Christmas day started as it normally does with small children, opening a stocking and feverishly tearing paper from presents, the most popular being a thing called fungus mungus which reminded me in a roundabout way of the film Soylent Green.
Christmas dinner was a great family affair, Ken and Yvonne, (Mark's parents), wife Kathleen, daughter Kate, daughter Lucy, son in law Mark, Alex the grandchild and me.
                                  Some of us tucking in. Some of us had traditional turkey, the vegetarians had an amazing looking home made vegetable pie and for sweet we had a fine Christmas pud, or apple crumble.
                                      Making a gingerbread house
                                       And ginger bread letters
We had dined quite late in the day, so the rest of the evening was spent playing fun games like "Who am I?"
On Boxing Day it was agreed that we would take advantage of the bright weather and visit Lyme Park, the ancestral home and hunting area of the Legh family who seem to have run the place from the conquest until 1946 when it was handed over to the National Trust.
            No blog without a car park. This is at Lyme Park, the largest house in Cheshire and very popular too for family walks.
We strode out manfully in the wind, walking across moors and through woodland. Fascinating views across distant Manchester and its airport, the Derbyshire Peak District National Park.
                   S W M B O boots up
                  Lyme Park House, the largest house in Cheshire
                       A hunting lodge, apparently
                    Thumbs up, we are nearly back at the cars.
A fairly ordinary looking gate but look closely at the blue disc.
One for the yet to be published book on gate fastenings of the north of England.
The following day we indulged in an even more interesting walk. As a small child I was brought up near the Leeds Liverpool canal, from being five to twenty I lived near the Lancaster Canal which, before it was cut by the M6 motorway, ran from Preston to Kendal. Canals and their banks,especially out in the country, were wonderful playgrounds and, living in the north east of England, I actually miss them. Good for walking, fishing, canoeing and throwing stones by children, nowadays canals seem to be used solely by boat owners and holiday makers. Today's stroll was along the banks of the Macclesfield canal, it had nearly everything, a tow path, bridges and pubs. (But not one of those clever bridges designed so that the horse could cross from one side to the other without the tow rope being removed.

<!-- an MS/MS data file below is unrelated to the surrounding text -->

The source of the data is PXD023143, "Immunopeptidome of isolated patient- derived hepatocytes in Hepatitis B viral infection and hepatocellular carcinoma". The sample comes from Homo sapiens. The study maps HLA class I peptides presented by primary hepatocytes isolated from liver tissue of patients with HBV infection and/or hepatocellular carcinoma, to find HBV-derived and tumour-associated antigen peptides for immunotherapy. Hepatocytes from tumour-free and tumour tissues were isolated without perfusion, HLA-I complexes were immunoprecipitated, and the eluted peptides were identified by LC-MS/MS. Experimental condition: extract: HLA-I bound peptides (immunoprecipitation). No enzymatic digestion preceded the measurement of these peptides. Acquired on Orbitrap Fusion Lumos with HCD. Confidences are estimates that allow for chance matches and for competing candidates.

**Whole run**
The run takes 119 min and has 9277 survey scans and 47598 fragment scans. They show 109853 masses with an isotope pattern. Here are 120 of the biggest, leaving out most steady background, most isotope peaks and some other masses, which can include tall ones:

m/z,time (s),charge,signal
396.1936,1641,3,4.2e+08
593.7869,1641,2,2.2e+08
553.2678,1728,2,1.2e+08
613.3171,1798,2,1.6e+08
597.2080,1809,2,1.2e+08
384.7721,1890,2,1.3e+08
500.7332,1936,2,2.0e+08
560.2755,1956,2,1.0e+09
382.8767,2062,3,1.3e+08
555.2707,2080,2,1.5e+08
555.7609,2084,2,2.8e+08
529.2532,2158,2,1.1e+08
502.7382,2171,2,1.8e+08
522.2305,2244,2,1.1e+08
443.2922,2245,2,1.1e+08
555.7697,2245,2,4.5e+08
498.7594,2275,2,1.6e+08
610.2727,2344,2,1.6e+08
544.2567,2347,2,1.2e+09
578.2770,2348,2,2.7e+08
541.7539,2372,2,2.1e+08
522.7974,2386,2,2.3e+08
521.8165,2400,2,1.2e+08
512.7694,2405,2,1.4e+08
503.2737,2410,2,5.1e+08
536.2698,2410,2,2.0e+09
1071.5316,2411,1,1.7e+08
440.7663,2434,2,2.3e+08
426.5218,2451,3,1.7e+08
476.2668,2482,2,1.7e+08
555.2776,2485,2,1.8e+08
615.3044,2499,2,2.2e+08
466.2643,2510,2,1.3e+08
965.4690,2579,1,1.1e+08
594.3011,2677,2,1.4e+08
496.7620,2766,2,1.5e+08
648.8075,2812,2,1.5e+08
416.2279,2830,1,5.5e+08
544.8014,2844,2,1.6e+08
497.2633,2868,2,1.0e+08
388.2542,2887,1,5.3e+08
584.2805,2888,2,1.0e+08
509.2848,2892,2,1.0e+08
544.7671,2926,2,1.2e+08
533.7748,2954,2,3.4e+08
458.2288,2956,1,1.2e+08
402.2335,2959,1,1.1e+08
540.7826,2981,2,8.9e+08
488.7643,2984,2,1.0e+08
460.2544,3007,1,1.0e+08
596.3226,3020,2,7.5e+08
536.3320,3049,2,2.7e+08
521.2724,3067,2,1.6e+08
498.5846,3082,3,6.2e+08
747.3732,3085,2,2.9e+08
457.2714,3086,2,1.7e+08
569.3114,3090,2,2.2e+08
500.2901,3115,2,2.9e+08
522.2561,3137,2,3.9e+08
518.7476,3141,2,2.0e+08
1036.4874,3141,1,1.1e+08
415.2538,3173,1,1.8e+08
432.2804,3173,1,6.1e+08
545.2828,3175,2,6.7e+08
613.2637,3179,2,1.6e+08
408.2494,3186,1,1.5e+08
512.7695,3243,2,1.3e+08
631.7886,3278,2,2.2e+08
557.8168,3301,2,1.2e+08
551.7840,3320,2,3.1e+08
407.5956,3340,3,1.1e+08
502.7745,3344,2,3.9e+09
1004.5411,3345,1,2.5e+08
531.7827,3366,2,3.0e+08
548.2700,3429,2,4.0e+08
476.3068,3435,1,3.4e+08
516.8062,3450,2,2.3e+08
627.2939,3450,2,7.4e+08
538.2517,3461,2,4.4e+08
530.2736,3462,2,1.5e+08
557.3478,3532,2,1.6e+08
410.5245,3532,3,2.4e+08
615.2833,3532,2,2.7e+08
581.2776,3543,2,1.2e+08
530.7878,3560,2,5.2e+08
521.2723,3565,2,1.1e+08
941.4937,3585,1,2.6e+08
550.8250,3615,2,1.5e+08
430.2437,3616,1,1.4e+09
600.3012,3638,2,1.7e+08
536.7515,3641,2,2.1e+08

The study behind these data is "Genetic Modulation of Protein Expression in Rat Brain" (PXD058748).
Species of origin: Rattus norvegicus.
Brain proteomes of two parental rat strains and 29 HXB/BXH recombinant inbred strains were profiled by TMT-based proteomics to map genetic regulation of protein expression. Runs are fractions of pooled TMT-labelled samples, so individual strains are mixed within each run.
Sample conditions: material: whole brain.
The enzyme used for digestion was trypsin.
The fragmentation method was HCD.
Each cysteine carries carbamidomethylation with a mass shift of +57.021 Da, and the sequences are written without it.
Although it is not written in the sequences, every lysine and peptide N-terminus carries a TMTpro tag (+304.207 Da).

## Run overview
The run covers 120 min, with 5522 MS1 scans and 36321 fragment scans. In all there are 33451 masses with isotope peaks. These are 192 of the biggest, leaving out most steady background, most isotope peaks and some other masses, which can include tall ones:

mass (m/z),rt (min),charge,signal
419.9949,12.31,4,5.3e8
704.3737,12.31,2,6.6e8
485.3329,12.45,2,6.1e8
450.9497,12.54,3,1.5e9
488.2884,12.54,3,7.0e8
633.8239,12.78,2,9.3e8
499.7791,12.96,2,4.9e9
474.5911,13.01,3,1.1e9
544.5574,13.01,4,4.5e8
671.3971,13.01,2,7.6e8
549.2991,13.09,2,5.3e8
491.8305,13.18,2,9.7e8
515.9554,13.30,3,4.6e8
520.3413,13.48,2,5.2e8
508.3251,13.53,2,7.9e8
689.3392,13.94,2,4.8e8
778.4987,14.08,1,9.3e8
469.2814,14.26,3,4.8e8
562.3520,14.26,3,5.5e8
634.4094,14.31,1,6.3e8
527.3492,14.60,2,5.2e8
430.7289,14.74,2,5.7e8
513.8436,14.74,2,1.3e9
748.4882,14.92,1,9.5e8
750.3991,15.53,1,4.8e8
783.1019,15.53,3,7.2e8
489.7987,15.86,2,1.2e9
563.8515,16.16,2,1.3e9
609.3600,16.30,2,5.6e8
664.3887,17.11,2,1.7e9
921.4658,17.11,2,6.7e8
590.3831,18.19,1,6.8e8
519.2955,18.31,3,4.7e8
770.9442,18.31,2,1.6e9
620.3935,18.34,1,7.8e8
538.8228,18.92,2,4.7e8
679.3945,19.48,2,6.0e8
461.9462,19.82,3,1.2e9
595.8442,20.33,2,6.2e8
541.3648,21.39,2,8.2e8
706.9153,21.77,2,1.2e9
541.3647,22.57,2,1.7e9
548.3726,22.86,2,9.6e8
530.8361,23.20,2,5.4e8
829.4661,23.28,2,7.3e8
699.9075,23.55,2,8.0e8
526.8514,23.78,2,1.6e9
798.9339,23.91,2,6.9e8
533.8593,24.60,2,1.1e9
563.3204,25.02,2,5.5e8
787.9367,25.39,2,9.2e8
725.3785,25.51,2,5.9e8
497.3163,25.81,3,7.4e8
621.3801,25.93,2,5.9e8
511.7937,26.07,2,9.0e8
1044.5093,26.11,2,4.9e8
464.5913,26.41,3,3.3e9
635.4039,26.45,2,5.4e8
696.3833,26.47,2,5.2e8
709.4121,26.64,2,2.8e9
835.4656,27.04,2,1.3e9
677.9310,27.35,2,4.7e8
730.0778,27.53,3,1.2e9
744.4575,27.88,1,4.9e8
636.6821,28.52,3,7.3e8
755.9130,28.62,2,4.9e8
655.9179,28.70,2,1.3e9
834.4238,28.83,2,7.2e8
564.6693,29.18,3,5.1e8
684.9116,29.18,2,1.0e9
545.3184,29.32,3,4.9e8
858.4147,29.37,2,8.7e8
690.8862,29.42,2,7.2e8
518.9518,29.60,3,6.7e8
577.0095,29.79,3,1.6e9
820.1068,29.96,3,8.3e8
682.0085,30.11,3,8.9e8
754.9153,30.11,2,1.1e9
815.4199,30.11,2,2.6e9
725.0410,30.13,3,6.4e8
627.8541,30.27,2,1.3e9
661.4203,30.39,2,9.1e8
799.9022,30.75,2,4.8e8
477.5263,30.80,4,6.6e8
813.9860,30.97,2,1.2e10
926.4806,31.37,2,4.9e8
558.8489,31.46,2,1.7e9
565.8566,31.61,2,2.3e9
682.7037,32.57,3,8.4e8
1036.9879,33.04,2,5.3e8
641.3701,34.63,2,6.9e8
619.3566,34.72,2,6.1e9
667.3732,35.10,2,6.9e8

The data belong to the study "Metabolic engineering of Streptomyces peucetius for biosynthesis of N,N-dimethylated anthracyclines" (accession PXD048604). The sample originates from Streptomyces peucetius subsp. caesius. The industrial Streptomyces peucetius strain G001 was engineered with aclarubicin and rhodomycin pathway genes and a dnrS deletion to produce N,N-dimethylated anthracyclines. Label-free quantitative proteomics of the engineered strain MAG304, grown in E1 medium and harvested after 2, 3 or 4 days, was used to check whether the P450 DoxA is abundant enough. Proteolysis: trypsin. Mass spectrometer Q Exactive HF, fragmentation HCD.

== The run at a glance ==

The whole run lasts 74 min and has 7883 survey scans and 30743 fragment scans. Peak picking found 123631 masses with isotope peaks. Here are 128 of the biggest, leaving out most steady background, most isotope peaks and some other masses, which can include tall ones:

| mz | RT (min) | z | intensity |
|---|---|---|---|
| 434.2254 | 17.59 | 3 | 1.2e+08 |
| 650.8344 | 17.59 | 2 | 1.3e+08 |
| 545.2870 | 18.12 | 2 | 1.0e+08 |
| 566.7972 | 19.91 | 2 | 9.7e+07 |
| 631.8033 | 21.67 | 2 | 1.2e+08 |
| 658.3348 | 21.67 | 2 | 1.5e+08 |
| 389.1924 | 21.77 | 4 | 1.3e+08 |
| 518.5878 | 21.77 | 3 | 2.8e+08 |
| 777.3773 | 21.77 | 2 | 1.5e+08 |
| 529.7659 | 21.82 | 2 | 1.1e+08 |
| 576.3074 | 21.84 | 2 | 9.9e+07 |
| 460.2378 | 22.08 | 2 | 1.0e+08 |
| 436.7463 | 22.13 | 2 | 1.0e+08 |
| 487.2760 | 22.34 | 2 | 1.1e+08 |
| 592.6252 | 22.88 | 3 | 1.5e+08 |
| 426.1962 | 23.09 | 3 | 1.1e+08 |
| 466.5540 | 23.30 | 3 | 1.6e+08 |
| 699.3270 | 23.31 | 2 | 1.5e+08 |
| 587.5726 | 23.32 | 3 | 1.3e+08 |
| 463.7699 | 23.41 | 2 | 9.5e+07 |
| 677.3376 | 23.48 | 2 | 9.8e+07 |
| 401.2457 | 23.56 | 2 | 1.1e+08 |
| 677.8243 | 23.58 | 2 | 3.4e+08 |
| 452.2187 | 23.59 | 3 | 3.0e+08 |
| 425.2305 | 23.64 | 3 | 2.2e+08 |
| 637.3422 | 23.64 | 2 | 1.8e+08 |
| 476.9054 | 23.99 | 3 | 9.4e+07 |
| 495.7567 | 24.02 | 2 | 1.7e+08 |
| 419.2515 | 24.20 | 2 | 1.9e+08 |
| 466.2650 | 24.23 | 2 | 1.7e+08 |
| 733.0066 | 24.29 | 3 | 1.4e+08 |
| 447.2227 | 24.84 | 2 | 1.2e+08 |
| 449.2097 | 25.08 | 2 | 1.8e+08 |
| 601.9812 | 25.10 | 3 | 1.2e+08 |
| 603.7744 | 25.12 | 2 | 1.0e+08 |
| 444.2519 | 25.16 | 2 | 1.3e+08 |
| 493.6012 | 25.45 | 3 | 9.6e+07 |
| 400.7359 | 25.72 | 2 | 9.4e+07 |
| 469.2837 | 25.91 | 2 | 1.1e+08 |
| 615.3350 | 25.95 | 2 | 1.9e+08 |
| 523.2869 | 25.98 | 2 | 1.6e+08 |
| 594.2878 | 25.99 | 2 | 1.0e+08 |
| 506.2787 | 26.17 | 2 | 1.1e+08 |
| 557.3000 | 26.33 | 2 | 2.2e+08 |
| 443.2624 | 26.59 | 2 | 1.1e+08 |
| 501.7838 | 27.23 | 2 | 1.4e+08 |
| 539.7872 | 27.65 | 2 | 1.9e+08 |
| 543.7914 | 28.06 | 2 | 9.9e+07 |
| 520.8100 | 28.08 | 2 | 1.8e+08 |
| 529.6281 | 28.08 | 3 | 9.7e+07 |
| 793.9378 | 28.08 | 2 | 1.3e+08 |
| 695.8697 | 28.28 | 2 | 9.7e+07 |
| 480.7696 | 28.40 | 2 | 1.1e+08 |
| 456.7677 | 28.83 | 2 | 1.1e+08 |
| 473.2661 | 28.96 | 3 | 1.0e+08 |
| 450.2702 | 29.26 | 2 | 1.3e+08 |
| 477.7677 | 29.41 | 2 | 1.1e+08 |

The Miners Arms, beer, food and coffee for the drivers.

                          Views on the Macclesfield Canal. Memories! ( I await comment from anonymous)

And on the 28th of December we walked to and round Bramhall Park, another ancient home and now a setting for weddings and functions. Also a popular place for a family Christmas stroll.
The ladies in my life, Lucy, Kathleen, Kate. The Tudor pile behind is Bramhall Hall where Lucy got married.
All short walks and all very enjoyable but not weight reducing, I managed to put on 5 pounds but that will go with a return to gadgie walks. Happy New Year to all.

Saturday, 17 December 2016

A gadgie Christmas walk.    (Northumberland ) Dec 16th

This is the last walk before Christmas as several of us will be away next Friday and we always walk on a Friday unless it is the annual Gentlemen's Week or a mid week special or walking from Stanhope which is best done on a Saturday because of the bus.
There are eight  of us out today and we are walking from Rothbury in Northumberland. Take the A1 north from Newcastle, turn off at Morpeth on the A697 and turn left at Weldon Bridge on the road to the small town.
The magnificent eight are John x 3, Dave, Harry, Brian, Ben and me and we had morning tea at Tomlinsons cafĂ© and Bunkhouse on Bridge Street. Always a warm welcome.                                   The maps to use are:
OS Explorer 332 Alnwick and Amble
OS OL 42 Kielder Water and Forest
The walk:
Breakfast over we moved the cars to the park on the south side of the river Coquet, booted up and set off.